The adverse climate change impacts noted above are just representative – many more could have been added, such as ocean acidification, coral reef loss, biodiversity loss and species extinctions – and that’s even before the consideration of potential ‘tipping points’ into irreversible climate change impacts. The climate crisis narrative (i.e. the cause and effect storyline) based on such evidence is simple and certain and compelling: our escalating burning of fossil fuels has caused a huge and unprecedented and accelerating rise in carbon dioxide levels in the atmosphere which have in turn caused a huge and unprecedented and accelerating rise in global surface temperatures which has in turn already caused huge and unprecedented and accelerating climate change impacts on the planet and mankind – and very soon it’s going to get catastrophically worse, unless we stop climate change by stopping burning fossil fuels. In this narrative climate change is a new and terrifying man-made phenomenon, an existential threat that has arisen as an insidious ‘by product’ of rampant industrialization and capitalism and that it can, and must, be stopped by urgent global decarbonization.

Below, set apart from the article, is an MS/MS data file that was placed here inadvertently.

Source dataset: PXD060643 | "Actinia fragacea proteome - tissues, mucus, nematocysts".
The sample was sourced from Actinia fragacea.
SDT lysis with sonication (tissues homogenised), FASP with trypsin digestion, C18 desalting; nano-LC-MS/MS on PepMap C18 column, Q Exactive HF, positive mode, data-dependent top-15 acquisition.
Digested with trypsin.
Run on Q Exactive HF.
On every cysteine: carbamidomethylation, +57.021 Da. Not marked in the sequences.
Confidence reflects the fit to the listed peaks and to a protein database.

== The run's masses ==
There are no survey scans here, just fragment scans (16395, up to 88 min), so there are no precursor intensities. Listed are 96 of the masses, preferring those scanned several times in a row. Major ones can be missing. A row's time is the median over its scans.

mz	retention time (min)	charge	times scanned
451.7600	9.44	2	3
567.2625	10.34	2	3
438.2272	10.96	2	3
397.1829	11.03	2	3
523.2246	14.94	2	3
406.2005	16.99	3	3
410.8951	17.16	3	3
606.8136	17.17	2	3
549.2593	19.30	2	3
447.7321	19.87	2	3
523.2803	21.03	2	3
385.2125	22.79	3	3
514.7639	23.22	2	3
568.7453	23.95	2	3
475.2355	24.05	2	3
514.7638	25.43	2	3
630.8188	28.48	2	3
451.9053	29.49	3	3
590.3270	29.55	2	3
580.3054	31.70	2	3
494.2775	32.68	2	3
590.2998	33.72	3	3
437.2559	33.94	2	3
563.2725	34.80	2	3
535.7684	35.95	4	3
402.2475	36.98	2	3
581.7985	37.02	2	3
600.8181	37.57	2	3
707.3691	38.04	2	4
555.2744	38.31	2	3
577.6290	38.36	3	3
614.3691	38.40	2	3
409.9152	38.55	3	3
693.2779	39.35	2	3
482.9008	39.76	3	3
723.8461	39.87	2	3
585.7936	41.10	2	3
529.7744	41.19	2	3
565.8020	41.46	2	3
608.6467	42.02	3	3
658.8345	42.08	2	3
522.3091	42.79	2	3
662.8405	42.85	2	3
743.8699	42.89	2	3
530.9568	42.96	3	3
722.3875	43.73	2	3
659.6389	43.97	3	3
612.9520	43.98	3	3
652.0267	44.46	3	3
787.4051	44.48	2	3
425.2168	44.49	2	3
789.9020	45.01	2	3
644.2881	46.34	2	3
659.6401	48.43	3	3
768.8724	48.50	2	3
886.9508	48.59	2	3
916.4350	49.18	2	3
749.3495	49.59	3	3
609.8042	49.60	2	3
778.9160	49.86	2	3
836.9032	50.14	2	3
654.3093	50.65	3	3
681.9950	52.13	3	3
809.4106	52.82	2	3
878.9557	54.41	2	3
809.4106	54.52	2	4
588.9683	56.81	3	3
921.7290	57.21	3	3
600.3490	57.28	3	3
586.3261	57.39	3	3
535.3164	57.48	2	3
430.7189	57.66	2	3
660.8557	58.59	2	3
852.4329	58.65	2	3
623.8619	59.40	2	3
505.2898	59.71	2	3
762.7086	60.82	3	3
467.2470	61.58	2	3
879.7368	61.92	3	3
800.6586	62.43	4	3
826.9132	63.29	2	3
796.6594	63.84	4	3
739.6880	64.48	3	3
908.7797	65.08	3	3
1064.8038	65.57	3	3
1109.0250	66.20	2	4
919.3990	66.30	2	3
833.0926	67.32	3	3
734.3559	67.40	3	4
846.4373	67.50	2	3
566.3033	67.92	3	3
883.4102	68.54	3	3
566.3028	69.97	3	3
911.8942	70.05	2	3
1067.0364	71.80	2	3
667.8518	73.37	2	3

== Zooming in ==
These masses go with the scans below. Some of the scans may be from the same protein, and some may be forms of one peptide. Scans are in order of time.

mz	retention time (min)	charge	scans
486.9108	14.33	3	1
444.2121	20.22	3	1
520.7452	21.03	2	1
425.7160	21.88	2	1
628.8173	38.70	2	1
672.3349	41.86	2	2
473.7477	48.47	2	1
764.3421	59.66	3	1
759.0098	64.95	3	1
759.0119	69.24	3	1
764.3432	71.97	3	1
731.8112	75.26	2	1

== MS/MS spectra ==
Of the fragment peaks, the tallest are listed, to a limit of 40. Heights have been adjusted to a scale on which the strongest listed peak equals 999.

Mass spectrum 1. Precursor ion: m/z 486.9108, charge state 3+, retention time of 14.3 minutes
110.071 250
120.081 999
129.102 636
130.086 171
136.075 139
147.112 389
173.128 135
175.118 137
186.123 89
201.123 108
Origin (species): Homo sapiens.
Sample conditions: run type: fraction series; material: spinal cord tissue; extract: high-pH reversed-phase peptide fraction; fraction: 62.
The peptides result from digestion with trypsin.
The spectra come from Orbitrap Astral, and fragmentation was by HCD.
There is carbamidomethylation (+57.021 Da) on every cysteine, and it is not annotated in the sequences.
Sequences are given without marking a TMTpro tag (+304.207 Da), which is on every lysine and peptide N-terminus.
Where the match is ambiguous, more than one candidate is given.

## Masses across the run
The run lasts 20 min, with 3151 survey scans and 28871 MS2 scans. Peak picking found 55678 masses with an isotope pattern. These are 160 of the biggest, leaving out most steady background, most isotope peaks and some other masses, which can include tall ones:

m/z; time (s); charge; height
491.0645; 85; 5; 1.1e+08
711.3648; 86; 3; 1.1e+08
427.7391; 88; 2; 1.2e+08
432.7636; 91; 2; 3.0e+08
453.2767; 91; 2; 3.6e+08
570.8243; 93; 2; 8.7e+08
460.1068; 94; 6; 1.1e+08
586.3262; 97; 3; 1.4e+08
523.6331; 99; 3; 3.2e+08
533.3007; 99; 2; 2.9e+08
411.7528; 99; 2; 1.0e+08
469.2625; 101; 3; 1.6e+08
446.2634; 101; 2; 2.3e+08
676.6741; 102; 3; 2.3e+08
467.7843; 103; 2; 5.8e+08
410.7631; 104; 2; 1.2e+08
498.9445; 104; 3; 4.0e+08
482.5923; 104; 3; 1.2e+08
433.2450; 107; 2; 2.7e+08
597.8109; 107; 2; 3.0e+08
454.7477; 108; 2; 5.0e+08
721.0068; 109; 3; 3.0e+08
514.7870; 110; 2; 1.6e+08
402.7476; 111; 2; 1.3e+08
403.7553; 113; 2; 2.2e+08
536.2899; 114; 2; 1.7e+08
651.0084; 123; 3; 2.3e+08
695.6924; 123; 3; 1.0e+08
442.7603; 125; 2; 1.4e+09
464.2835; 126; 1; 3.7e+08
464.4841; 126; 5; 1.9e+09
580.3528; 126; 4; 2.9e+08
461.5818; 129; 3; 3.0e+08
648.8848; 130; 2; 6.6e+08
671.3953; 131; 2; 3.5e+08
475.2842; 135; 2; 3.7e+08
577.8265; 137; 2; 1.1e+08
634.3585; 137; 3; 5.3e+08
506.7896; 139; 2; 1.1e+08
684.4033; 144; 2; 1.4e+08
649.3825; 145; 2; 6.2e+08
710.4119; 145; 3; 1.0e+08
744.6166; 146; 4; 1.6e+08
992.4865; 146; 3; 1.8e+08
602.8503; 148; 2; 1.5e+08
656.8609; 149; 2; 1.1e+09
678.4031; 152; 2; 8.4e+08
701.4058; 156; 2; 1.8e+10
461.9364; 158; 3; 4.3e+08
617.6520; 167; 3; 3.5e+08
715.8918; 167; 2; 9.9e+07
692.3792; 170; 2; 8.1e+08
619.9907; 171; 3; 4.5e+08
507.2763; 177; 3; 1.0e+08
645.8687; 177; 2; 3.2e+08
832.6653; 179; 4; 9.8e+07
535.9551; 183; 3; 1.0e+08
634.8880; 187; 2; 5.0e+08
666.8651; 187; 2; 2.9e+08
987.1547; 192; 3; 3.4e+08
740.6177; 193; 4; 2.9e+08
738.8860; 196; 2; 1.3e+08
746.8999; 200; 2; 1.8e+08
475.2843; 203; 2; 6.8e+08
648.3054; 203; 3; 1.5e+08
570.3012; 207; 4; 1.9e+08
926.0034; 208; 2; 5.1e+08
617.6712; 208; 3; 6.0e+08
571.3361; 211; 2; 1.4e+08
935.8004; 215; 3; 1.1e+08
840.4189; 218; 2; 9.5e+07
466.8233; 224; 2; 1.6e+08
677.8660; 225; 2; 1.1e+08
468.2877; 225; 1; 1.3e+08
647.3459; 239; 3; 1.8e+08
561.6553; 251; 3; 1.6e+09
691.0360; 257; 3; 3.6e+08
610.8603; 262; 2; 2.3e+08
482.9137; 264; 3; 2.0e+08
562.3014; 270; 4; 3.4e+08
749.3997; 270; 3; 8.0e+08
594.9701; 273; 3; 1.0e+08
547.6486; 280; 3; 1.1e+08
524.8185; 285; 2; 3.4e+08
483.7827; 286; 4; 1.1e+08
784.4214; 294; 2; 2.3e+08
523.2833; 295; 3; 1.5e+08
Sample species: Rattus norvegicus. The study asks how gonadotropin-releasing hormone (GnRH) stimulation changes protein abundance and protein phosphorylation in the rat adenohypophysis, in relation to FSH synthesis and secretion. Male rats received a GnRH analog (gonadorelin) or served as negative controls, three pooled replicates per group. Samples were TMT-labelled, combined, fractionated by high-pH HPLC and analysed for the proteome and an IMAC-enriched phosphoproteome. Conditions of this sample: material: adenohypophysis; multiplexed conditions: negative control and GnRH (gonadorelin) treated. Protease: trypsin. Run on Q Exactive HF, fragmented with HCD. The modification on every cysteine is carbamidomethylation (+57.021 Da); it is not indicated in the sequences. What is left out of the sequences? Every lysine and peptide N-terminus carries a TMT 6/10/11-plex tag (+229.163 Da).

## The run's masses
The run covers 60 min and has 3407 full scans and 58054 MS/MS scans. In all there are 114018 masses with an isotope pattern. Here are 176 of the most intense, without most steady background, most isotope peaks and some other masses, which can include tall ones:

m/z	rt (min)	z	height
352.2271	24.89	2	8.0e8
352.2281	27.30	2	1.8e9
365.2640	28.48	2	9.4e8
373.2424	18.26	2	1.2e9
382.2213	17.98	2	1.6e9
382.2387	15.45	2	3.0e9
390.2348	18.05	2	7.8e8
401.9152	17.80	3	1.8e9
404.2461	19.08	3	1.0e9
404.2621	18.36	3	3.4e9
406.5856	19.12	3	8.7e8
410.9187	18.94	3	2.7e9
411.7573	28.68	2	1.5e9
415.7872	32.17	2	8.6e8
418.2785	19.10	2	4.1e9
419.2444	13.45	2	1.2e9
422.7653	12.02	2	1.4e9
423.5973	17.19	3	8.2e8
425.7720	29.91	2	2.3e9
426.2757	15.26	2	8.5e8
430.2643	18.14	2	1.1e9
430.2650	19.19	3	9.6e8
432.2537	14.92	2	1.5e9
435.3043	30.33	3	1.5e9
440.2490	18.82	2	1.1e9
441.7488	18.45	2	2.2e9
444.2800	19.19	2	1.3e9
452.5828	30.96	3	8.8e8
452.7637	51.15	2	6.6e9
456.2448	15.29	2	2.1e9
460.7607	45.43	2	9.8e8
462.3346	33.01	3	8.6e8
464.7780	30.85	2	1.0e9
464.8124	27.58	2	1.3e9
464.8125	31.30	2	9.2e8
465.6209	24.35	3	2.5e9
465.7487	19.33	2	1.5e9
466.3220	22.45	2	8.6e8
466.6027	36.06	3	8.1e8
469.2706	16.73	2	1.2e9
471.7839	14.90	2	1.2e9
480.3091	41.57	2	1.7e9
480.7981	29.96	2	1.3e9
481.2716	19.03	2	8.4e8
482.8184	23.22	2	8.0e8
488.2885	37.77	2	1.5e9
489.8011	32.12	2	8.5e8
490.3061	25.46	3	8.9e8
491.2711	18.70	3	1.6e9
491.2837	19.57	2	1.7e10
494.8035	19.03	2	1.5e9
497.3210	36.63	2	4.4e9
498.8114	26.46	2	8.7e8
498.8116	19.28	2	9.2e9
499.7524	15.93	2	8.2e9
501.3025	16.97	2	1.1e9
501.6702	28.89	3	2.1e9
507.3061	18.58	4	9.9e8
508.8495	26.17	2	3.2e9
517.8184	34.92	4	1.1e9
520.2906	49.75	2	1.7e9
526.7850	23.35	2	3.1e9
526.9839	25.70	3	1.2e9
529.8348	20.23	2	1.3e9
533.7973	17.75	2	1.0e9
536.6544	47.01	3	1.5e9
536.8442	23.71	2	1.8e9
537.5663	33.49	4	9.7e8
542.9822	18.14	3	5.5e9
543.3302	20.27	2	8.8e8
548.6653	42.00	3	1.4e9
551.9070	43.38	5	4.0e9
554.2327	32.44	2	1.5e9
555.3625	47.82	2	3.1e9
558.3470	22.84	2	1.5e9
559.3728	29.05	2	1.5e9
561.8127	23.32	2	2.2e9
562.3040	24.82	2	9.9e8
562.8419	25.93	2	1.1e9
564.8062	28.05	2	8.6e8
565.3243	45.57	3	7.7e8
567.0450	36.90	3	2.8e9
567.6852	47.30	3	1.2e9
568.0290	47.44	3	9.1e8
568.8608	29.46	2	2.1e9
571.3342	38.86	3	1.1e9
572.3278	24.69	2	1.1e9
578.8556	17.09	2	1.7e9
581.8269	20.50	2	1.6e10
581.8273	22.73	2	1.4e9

So how many of the above ten statements are actually true? I would argue that all of them are true – at least exactly as worded – and assuming we accept as beyond reasonable dispute the ‘scientific consensus on climate change’, Anthropogenic Global Warming theory, climate models, analyses and conclusions of the IPCC, the ‘internationally accepted authority on climate change’. Trusting the IPCC and believing such evidence and the frightening story it apparently tells is entirely rational and reasonable; in fact, why would any rational, reasonable person doubt it? On the face of it this evidence alone makes an irrefutable case in support of the existence of a climate crisis and it’s surely not at all hard to understand why so many people accept it – and think that those who do not accept it (the so-called ‘climate deniers’) are deluded, badly-informed, badly-intentioned, scientifically-illiterate, irresponsible fools (or are perhaps covertly in the pay of Big Oil).